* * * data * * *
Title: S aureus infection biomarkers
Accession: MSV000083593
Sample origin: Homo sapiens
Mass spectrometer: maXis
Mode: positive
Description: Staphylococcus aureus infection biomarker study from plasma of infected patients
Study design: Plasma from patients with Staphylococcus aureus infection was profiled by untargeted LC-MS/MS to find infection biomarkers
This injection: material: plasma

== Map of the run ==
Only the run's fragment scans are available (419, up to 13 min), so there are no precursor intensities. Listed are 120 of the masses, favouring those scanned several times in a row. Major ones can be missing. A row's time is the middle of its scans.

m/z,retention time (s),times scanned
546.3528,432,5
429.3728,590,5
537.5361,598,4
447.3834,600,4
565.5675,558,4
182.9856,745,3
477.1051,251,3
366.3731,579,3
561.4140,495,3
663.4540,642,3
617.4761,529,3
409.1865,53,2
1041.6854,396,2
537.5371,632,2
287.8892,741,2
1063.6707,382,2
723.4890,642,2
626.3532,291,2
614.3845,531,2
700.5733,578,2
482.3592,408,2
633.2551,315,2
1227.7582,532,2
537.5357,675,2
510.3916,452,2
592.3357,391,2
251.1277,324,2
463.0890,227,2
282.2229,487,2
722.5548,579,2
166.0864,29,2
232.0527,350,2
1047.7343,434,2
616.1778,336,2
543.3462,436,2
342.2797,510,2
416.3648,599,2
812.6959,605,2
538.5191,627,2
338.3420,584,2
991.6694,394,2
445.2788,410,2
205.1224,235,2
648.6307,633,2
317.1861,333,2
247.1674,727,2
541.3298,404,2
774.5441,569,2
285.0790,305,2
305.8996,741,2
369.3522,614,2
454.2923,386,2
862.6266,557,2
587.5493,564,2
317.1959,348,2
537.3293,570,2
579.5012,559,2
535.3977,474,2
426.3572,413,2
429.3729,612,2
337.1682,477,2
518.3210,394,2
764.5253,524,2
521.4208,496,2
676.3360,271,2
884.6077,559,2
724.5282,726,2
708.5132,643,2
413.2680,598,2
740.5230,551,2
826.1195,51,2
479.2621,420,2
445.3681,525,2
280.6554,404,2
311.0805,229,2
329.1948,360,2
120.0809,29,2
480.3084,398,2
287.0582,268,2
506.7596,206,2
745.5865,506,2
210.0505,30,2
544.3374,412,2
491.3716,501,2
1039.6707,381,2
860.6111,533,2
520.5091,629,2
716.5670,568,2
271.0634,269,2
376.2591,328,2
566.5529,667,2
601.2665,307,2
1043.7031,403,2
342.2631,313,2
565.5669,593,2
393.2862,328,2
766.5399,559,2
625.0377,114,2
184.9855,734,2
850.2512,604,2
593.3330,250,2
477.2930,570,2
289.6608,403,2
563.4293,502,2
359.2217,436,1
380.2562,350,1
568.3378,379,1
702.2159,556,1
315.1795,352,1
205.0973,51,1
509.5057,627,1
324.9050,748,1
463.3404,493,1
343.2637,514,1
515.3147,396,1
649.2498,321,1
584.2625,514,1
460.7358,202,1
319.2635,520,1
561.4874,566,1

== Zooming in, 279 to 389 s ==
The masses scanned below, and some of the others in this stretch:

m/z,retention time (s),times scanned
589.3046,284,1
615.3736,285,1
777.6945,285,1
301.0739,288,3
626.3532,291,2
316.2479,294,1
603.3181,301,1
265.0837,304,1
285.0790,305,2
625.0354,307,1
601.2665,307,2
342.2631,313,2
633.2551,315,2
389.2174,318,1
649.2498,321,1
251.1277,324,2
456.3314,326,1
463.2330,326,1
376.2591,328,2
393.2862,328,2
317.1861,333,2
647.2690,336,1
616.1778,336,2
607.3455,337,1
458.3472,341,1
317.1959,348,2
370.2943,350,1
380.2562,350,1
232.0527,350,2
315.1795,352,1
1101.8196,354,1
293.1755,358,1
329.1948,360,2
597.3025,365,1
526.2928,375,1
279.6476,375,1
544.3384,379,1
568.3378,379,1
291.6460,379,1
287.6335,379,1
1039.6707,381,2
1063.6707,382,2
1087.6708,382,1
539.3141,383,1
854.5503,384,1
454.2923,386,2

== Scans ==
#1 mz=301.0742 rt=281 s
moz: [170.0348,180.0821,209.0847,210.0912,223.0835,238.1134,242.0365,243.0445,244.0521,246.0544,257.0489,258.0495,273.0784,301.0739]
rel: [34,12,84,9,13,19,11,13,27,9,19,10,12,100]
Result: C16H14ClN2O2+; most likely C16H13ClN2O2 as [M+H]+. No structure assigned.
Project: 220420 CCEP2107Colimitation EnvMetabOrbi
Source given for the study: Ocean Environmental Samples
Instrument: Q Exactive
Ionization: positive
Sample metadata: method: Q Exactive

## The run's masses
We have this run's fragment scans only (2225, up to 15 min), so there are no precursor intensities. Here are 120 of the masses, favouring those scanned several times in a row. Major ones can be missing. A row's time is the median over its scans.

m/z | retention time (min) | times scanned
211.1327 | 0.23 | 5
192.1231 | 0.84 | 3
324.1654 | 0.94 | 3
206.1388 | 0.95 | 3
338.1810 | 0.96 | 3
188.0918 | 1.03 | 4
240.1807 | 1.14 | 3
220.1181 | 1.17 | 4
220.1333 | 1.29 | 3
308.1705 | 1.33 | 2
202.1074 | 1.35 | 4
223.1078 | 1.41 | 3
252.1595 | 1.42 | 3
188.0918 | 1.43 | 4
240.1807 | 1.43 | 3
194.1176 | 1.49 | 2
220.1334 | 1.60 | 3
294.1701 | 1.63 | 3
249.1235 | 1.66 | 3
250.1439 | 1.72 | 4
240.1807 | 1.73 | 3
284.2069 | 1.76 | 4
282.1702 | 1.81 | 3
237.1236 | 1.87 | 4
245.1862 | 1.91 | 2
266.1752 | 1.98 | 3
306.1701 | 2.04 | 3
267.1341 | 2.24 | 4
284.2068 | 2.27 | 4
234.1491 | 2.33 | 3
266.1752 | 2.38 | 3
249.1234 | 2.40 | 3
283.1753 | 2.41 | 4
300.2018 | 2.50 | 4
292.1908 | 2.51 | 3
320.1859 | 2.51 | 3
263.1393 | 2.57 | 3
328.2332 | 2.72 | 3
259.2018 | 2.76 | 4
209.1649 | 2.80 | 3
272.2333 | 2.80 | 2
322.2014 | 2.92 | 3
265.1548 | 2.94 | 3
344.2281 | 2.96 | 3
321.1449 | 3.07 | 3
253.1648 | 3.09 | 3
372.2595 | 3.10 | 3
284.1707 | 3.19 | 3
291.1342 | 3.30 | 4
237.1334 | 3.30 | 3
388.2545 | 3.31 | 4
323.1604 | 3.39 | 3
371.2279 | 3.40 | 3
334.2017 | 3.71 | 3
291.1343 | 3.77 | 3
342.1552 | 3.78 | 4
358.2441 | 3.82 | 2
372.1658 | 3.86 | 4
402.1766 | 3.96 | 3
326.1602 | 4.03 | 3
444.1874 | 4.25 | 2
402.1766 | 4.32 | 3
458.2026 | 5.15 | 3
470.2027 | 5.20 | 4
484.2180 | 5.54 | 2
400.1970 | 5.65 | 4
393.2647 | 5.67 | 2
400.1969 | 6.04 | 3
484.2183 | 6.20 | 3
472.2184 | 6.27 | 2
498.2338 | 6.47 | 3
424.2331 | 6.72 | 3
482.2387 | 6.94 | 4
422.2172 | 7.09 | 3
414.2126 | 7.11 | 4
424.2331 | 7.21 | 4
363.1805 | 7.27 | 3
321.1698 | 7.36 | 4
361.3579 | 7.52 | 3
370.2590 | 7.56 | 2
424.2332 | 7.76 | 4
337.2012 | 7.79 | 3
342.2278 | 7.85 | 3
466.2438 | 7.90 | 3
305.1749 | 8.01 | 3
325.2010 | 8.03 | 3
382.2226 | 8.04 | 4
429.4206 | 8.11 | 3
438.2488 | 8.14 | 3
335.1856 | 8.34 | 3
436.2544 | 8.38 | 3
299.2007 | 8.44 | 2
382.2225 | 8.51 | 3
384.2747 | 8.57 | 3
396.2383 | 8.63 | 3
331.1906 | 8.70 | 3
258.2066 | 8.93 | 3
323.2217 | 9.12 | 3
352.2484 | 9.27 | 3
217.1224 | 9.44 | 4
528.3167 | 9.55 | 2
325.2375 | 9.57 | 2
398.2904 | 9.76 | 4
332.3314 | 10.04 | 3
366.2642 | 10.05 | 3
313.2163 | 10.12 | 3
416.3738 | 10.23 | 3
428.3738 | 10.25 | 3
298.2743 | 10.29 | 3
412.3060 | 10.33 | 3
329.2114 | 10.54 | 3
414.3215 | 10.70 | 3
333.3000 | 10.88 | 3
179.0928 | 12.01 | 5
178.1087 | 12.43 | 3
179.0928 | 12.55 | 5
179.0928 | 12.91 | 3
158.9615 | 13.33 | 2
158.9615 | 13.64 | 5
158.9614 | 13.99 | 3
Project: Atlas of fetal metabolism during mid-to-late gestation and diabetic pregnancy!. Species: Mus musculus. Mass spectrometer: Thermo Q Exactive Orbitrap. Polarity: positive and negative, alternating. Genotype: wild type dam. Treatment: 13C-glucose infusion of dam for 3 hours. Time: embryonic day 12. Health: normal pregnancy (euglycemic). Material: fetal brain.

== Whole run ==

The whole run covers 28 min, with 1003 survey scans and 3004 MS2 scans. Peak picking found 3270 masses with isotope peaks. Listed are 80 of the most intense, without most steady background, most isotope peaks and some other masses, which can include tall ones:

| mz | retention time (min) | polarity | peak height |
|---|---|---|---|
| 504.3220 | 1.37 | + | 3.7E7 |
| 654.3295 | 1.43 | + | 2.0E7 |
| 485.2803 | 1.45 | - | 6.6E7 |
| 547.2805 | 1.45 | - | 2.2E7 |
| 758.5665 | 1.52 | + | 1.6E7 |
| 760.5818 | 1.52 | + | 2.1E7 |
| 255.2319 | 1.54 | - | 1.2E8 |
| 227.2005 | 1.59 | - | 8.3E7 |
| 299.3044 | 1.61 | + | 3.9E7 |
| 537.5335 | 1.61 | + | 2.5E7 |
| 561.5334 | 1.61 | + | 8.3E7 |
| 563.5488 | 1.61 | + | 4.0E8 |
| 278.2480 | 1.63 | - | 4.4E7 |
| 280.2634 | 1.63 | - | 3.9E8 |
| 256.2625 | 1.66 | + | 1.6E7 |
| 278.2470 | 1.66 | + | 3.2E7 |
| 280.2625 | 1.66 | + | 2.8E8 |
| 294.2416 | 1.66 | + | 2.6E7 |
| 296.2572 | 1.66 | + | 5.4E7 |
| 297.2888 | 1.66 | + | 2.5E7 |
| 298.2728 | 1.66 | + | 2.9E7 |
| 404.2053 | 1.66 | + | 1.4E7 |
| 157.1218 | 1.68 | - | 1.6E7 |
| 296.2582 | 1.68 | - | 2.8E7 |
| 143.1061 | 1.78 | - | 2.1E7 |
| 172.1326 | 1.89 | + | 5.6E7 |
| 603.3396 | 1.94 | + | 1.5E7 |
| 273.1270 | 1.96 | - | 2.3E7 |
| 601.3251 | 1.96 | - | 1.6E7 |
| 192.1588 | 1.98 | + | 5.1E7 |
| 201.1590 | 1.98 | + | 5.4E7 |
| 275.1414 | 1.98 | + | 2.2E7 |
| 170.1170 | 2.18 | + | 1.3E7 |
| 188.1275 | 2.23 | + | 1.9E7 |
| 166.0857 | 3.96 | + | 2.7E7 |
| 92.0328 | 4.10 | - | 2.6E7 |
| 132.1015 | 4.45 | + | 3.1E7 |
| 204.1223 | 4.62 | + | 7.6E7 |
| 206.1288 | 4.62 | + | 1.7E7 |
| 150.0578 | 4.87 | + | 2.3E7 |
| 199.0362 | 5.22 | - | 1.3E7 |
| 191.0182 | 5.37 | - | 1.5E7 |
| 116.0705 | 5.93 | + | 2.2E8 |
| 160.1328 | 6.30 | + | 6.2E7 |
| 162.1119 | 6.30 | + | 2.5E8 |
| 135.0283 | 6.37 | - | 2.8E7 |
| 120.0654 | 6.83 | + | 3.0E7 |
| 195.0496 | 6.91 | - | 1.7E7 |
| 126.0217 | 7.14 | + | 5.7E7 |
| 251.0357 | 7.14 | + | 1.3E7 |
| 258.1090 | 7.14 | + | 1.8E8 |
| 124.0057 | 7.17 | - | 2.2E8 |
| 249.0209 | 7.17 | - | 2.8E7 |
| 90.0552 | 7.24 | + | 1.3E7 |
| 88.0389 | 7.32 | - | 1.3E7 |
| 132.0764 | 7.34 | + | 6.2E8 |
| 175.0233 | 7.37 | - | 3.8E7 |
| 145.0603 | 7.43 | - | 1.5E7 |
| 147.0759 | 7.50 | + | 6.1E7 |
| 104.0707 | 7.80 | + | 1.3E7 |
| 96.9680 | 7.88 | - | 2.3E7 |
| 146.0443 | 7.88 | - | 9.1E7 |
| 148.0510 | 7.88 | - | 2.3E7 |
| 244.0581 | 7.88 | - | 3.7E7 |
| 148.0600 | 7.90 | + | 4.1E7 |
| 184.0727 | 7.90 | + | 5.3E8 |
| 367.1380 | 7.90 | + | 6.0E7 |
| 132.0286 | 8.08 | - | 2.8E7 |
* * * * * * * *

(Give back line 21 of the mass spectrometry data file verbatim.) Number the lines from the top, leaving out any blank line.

663.4540,642,3